**This is a special guest post from Mira Signer, Executive Director of NAMI Virginia, one of our long term clients.
When I started as the executive director of the National Alliance on Mental Illness of Virginia in 2007, it was just four months after the Virginia Tech tragedy, where 32 students and faculty were killed and many others injured, by a young student with untreated mental illness. The mental health advocacy community was raw, hurting, and unorganized. NAMI Virginia had not had an executive director for several years. On my first day, I walked into a small office that had an old computer, two telephones, two part-time staff members, and a budget of $170,000. I loved the organization’s mission and knew there was a lot of work to do to repair wounded relationships, build the grassroots affiliates, strengthen the organization’s advocacy work, and grow new education and anti-stigma initiatives.
Ten years later, as I depart the organization for a new venture, I look back with a lot of pride on what I was able to accomplish: nurtured the Board through growing pains and ultimately supported their growth into a strong, sustainable Board; grew our budget nearly 300% and diversified funding sources; expanded our educational initiatives that reached 23,000 Virginians in 2016; led campaigns to change laws and increase funding to transform the mental health care system, and hired an amazingly dedicated cadre of talented staff. In the ten years I was with NAMI Virginia, I learned a lot, did a lot, grew a lot, and made a lot of mistakes.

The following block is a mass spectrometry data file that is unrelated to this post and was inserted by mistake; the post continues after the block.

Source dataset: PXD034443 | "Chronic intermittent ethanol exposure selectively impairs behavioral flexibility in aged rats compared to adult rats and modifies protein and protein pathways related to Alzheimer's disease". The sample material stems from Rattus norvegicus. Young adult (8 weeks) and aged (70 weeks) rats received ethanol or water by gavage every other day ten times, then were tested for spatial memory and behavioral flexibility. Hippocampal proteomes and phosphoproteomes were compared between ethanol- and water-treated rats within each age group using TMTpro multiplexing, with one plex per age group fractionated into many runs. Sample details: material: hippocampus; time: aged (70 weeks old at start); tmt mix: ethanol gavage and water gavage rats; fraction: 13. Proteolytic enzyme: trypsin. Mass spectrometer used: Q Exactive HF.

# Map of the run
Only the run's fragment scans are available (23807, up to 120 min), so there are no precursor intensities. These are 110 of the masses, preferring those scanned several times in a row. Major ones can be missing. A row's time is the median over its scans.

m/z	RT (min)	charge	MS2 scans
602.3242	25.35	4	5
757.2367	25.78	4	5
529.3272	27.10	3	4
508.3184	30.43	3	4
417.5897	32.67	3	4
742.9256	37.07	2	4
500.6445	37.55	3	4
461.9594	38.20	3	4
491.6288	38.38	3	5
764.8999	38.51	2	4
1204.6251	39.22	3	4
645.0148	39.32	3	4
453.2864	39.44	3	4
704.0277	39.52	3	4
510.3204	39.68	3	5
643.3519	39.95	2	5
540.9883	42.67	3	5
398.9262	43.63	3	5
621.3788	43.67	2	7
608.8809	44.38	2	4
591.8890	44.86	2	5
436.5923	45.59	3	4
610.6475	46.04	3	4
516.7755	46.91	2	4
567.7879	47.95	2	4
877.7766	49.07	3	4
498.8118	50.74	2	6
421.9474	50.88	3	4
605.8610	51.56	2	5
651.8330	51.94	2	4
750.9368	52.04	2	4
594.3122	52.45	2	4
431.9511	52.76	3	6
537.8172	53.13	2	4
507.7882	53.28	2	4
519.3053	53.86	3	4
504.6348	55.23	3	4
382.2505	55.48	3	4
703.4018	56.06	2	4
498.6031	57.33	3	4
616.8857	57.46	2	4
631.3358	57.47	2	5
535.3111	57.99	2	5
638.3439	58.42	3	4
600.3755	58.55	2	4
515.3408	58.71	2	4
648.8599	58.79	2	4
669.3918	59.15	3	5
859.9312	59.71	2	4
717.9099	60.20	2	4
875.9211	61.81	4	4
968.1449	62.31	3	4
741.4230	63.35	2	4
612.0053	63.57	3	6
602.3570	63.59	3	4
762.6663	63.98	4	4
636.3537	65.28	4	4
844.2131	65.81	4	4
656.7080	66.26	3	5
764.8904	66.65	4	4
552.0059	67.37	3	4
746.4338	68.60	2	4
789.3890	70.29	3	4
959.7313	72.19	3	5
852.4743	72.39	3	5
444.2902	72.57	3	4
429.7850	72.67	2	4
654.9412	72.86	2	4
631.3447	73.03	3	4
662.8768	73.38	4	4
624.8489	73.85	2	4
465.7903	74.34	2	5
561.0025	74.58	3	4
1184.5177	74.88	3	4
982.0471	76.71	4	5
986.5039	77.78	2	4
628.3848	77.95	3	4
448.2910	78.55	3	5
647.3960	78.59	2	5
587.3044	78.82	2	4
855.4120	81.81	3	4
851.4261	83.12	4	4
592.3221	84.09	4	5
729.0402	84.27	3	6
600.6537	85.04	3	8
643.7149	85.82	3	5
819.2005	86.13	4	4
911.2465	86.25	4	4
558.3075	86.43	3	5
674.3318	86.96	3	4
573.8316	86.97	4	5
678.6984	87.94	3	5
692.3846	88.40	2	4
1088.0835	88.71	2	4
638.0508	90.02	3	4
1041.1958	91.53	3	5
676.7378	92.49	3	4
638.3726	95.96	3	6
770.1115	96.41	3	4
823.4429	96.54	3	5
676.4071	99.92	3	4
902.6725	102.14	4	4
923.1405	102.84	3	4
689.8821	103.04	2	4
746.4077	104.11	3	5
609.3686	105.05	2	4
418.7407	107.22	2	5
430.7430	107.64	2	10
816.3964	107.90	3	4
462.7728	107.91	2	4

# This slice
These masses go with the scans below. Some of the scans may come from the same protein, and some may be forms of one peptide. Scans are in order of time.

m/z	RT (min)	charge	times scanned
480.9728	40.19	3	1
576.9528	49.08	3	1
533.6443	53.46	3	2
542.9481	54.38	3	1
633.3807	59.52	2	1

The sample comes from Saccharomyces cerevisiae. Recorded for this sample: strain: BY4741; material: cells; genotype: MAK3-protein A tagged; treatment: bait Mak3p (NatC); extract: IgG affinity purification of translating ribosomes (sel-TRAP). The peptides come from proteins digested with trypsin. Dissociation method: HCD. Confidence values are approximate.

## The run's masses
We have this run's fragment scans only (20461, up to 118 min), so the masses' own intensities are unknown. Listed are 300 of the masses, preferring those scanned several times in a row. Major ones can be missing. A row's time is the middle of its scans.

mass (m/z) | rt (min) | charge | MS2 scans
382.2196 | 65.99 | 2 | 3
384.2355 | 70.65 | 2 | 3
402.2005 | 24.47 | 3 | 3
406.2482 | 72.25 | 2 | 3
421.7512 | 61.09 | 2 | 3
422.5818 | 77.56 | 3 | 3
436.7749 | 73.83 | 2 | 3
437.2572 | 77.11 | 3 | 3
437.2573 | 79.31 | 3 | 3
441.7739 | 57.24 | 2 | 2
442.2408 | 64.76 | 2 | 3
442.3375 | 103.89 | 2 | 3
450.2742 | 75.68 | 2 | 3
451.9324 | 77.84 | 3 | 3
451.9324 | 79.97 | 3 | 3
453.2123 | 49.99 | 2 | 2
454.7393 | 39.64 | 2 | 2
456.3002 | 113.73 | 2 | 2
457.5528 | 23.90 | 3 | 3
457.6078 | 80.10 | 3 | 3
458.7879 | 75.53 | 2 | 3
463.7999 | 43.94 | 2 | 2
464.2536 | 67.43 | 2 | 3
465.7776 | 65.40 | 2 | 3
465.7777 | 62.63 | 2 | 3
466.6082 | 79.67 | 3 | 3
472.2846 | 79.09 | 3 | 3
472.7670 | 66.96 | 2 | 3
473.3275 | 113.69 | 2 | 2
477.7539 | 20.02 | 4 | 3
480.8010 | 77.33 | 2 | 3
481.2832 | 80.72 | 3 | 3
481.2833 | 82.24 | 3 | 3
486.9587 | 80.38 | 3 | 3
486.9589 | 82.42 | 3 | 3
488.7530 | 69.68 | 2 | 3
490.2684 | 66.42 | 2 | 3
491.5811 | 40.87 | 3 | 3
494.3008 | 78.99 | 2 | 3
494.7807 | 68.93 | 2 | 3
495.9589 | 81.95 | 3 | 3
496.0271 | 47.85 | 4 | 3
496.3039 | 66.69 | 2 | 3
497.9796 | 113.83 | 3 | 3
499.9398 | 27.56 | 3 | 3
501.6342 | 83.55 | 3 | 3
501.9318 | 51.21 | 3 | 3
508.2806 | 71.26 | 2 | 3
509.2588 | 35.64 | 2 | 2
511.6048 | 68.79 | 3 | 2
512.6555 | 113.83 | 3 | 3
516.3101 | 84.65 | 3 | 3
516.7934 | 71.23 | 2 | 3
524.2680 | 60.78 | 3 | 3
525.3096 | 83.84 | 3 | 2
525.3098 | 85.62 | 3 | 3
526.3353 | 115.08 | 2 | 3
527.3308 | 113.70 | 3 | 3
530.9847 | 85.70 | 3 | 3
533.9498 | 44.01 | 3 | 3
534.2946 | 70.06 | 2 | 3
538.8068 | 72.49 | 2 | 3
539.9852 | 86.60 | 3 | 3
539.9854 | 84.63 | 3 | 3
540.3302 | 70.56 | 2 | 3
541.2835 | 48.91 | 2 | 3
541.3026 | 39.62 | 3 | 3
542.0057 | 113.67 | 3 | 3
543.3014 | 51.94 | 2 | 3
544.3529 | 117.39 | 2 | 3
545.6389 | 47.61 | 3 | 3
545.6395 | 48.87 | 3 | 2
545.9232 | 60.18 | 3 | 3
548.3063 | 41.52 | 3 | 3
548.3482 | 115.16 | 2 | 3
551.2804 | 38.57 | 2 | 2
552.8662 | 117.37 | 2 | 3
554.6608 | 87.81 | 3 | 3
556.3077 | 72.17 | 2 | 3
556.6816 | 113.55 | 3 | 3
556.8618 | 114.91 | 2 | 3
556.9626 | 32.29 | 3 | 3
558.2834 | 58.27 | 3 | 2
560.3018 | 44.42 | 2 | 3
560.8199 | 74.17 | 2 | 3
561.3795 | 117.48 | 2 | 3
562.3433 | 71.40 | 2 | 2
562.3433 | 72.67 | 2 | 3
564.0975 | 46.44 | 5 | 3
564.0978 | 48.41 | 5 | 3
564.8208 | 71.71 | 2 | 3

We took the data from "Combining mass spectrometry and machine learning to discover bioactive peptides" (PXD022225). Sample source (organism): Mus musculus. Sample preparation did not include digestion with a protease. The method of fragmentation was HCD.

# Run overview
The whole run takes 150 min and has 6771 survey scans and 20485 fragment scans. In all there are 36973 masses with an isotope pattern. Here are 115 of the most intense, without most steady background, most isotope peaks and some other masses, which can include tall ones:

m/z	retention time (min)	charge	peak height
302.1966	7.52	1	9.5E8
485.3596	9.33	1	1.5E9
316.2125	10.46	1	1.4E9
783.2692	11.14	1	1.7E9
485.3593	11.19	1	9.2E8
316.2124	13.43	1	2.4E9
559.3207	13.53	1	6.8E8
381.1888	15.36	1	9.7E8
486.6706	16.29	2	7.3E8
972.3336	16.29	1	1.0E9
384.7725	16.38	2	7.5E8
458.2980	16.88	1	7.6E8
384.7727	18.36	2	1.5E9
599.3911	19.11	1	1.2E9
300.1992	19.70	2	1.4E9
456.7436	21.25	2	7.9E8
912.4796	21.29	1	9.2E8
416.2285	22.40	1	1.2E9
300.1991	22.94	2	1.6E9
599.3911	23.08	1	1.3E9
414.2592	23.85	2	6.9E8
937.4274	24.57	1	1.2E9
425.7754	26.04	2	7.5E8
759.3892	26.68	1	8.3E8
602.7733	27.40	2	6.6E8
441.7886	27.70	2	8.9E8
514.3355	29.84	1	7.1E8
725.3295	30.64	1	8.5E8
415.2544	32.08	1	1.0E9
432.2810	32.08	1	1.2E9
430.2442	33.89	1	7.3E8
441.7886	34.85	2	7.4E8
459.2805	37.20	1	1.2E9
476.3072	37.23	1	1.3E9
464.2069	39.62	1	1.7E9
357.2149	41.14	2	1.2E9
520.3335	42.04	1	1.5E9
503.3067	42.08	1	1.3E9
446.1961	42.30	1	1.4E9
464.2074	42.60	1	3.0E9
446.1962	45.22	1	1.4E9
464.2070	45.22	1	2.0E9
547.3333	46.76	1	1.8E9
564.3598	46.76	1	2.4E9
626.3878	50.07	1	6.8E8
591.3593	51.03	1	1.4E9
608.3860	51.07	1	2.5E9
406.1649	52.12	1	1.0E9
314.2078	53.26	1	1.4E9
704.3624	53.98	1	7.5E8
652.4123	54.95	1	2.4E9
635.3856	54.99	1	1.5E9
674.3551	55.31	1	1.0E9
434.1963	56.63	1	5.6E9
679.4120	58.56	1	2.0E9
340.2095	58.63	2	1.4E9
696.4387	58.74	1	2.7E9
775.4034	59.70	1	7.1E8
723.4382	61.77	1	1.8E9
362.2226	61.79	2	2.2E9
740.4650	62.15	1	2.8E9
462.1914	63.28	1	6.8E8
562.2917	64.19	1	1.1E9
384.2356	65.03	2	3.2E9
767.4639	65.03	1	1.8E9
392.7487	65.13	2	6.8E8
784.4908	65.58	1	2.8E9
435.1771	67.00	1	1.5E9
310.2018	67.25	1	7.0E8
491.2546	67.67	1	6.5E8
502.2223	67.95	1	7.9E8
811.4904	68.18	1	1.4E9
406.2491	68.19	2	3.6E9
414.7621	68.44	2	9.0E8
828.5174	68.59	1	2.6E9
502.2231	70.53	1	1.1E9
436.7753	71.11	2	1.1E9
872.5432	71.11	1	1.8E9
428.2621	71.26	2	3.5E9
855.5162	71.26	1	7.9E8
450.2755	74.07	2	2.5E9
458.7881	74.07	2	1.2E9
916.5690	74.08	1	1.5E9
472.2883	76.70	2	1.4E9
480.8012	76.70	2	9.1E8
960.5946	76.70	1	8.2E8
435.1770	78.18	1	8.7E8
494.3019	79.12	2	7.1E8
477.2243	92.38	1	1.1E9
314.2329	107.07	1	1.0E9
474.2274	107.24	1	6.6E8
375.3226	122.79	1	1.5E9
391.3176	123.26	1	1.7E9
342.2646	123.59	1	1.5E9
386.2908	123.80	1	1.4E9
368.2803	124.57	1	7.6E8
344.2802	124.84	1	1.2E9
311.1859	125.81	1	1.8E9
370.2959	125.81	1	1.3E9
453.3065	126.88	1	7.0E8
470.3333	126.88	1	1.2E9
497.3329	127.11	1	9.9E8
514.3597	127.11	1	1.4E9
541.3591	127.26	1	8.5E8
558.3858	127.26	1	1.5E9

The Top 10 Things I’ve Learned in 10 Years
1. Thank people. In person, on the phone, in writing. It doesn’t need to be fancy or expensive. It needs to be genuine. Thank the volunteers, your staff, the Board, your donors, people who help you out when you’re in a pinch. Make time every week to say thank you. I carve out about 30 minutes each week to thank people with a handwritten note. This doesn’t include the time I spend on the phone making regular thank you calls to donors, board members, and other supporters. It’s like voting- do it often and do it early: thank the people who are helping you be where you are and giving their time and efforts to the organization’s mission. Sometimes you will even get a thank you note for your thank you note and it’s the best feeling ever.